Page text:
By: Cathy Malmon, LMFT,LICSW

The Covid-19 virus has impacted every inch of our daily lives and those of our family, friends and community. We are having to adjust to meeting basic needs; shopping for supplies, staying connected, educating our children, working in a different way or having partners and children home, 24/7 togetherness!

All of this change can and fear of the unknown, create strong emotions in adults and our children. When we are anxious, our ability to function as we normally would can be difficult. Our natural fight or flight emotions kick in. Check what defensive behaviors kick into gear for you. That Drill Sergeant persona might be handy in a military maneuver but will probably not be useful with your family. Taking that first deep breath, stretching or simply sitting still for a few seconds will allow your brain to function. There are many excellent resources on phones, computers and iPads.


All of our schedules are adjusting or have changed. Children are home from school, families are working from home or possibly working different shifts. Gyms, places of worship are closed. The need to create routine is important. As much as possible, keep a predictable schedule. Meals, reading, cleaning study, exercise are important basics. Keep bedtimes for yourself and family members on a predictable schedule. Sleep and good sleep allow our bodies to refresh, rejuvenate and work well. The routine that is created now will provide an important structure.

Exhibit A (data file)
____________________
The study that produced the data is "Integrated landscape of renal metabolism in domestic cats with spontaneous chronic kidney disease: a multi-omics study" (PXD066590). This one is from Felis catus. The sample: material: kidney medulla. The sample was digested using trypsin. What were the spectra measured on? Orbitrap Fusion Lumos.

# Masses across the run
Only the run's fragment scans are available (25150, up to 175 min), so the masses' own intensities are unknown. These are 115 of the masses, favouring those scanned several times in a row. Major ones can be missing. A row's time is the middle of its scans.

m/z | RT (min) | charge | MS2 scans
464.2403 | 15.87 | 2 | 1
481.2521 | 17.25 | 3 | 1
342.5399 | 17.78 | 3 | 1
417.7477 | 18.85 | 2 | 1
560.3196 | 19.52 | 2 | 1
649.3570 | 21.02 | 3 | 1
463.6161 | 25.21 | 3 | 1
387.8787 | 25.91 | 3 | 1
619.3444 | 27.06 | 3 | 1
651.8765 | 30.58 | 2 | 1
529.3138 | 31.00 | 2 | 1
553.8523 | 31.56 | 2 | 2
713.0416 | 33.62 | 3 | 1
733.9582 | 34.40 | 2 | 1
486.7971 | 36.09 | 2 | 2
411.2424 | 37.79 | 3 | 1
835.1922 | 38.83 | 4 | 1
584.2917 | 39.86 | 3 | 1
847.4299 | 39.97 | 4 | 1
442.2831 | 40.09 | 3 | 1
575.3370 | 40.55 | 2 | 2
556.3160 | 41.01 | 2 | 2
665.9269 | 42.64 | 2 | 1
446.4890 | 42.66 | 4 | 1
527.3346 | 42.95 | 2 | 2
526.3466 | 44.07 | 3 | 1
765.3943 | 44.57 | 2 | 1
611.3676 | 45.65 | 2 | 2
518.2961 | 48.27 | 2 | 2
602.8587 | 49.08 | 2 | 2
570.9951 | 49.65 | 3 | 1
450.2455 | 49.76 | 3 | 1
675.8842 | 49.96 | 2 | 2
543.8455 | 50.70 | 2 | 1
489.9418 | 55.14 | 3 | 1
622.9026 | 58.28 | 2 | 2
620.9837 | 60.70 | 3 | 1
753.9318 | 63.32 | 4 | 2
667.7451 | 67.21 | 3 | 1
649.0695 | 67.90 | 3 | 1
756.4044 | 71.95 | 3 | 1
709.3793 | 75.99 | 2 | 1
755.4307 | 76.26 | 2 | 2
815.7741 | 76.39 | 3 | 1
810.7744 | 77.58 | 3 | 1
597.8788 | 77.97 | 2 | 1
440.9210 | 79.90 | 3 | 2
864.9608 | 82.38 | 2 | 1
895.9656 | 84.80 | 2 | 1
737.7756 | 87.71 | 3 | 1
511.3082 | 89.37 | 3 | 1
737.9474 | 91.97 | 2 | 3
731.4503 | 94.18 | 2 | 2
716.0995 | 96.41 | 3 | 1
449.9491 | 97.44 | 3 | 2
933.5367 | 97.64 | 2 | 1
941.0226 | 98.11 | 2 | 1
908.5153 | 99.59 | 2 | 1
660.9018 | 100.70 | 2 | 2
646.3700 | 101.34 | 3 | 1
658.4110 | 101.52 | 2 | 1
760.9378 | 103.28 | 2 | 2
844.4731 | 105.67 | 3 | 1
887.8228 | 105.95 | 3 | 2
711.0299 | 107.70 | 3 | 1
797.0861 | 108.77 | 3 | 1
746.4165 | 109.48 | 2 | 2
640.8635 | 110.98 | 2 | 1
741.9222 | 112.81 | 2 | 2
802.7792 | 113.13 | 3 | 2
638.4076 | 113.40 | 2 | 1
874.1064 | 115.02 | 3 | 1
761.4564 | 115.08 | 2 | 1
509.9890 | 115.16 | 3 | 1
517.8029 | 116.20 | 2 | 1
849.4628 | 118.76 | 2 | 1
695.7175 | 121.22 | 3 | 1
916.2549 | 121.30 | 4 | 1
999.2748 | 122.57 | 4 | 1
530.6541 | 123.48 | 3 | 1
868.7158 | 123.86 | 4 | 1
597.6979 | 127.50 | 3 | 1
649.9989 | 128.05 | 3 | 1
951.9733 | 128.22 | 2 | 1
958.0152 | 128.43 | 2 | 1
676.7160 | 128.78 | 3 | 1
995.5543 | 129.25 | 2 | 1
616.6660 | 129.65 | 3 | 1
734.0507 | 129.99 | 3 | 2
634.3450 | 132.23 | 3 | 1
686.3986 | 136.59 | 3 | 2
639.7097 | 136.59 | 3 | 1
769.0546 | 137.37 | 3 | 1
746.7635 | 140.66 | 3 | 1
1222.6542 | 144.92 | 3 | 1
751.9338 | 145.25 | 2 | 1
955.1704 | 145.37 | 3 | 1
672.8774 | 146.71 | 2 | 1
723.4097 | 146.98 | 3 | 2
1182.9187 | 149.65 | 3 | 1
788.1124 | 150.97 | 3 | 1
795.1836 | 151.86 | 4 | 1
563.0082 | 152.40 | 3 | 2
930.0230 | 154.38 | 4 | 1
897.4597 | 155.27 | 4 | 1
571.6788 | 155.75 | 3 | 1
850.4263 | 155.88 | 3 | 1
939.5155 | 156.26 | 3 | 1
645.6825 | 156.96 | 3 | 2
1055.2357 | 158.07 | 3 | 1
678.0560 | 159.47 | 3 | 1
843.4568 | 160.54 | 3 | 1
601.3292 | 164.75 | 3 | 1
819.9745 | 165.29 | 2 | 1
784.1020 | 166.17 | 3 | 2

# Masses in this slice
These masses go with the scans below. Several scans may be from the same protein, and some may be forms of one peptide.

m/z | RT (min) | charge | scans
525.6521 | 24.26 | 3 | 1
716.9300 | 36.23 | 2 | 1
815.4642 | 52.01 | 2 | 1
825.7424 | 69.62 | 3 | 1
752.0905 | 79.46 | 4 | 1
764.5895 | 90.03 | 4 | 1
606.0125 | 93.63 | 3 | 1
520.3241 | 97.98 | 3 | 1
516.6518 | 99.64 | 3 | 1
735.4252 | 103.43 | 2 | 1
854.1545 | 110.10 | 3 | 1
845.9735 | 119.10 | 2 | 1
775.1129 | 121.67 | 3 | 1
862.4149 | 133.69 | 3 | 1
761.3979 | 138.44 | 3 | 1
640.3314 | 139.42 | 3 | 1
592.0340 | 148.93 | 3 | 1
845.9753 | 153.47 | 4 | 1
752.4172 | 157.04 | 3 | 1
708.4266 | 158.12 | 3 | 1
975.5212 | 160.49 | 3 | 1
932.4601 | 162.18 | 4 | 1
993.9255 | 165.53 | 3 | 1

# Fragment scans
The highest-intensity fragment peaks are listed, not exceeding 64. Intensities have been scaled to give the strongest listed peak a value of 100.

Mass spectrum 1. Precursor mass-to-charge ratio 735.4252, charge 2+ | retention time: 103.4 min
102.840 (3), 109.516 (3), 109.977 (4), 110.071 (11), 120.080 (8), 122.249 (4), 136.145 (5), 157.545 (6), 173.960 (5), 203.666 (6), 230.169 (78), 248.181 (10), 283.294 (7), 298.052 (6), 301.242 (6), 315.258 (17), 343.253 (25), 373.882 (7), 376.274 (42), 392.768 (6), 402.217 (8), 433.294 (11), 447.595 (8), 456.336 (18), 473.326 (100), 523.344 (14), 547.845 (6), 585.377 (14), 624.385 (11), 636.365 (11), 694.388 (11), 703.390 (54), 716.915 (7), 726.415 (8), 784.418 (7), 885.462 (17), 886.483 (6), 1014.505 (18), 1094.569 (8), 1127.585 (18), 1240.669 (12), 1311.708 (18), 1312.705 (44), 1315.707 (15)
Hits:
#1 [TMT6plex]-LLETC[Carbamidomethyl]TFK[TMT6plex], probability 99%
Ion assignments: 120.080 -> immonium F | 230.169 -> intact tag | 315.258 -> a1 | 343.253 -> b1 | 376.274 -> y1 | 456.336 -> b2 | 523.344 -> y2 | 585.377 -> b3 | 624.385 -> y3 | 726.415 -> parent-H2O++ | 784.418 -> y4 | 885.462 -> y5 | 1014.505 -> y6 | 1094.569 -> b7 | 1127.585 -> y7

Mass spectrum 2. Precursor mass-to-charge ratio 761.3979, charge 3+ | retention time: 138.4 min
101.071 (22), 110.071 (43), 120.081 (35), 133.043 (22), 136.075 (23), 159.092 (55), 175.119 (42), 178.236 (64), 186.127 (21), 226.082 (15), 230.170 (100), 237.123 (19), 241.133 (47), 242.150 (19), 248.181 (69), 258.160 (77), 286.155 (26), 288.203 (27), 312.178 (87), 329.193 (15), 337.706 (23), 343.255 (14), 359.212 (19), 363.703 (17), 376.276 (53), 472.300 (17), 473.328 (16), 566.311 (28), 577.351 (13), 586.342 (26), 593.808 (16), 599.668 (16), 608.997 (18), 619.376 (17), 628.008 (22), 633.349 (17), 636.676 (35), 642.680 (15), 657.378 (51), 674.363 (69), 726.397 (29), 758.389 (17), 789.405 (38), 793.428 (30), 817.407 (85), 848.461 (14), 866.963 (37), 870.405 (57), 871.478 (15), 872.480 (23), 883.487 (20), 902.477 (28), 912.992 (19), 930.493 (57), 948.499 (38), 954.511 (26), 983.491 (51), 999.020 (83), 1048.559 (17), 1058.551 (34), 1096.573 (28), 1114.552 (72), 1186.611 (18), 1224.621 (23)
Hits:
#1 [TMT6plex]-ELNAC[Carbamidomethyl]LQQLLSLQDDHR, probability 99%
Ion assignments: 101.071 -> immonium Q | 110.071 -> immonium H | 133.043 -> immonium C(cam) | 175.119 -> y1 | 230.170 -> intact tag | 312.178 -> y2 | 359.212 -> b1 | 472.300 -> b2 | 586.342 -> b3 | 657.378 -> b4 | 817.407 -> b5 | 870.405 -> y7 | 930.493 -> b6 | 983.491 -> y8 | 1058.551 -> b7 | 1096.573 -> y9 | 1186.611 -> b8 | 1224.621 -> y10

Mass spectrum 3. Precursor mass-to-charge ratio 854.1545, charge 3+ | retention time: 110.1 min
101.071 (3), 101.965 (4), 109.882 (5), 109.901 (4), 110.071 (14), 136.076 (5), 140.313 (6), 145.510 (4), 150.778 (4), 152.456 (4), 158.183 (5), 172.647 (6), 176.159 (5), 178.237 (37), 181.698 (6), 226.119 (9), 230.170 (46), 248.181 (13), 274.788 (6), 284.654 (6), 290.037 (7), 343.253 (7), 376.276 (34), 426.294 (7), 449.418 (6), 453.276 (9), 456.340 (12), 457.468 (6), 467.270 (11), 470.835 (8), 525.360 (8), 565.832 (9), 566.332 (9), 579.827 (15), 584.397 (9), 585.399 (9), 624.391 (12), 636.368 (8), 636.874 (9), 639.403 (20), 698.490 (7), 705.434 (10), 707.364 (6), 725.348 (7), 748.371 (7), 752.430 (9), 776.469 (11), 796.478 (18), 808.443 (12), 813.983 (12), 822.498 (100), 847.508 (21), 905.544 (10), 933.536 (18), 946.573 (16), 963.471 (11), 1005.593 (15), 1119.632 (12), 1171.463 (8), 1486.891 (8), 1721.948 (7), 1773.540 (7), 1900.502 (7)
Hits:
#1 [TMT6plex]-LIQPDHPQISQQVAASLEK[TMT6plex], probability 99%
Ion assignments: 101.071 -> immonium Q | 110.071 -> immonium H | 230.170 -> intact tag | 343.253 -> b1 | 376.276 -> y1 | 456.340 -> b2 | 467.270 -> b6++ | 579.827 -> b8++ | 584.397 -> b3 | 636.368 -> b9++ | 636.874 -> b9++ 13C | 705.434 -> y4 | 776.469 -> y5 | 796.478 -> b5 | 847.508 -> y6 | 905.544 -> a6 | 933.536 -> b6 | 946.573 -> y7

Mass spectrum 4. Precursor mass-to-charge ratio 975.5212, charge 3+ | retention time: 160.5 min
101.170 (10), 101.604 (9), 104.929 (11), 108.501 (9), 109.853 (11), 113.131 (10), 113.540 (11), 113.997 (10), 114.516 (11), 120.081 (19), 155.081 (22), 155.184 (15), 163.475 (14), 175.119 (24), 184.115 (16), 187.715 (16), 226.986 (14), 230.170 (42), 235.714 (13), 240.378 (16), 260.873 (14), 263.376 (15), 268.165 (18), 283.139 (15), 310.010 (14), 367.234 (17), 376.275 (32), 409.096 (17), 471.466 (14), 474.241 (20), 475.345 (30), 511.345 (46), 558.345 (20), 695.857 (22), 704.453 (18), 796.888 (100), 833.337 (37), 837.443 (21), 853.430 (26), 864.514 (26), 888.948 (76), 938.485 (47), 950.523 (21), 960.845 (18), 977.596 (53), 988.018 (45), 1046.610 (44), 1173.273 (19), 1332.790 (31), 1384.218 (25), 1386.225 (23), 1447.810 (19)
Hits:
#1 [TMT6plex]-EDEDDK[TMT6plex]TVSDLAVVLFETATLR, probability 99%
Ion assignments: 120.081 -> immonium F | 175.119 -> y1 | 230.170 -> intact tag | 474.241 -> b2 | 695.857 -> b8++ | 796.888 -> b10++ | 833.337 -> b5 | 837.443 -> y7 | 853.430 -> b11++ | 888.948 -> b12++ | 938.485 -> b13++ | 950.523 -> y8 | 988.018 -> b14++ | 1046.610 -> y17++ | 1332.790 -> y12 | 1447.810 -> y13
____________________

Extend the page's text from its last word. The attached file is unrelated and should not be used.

The way we interact with our family, friends, community has required change. The element of personal presence has changed for us It is different. Connections can happen in a different manner. Facetime, Hangout, Skype and probably more have group options. Even Netflix allows you to watch shows with your friends via a virtual mode. Churches are streaming online, virtual museums, live music and educational tools are available. There are grandparents reading to their grandchildren online, virtual book clubs, virtual happy hours. Technology has provided many options.


You have been social distancing for a few weeks, you have the kids set up for distance learning and your work space at home is established. Now take the time to care for yourself again. Spend some time doing things that bring you joy; reading, walking, ride a bike, cooking. Settle into your new normal and find ways to make this an experience that you learn and grow from. Reach out via the phone or video conferencing to your friends that you have not seen for a while, check in on your neighbors. Social distancing should not mean social isolation.


This virus has dealt our notion of routine and predictability a difficult hand. But, as in card games, we have options. Play the hand, fold or get new cards. Being able to think on our feet, become resilient, and find the silver linings, could be the very education that is necessary at this time.

Who says it’s too late to learn? Not me!

Learn more about Telehealth on how you can continue to receive mental health care while socially isolated.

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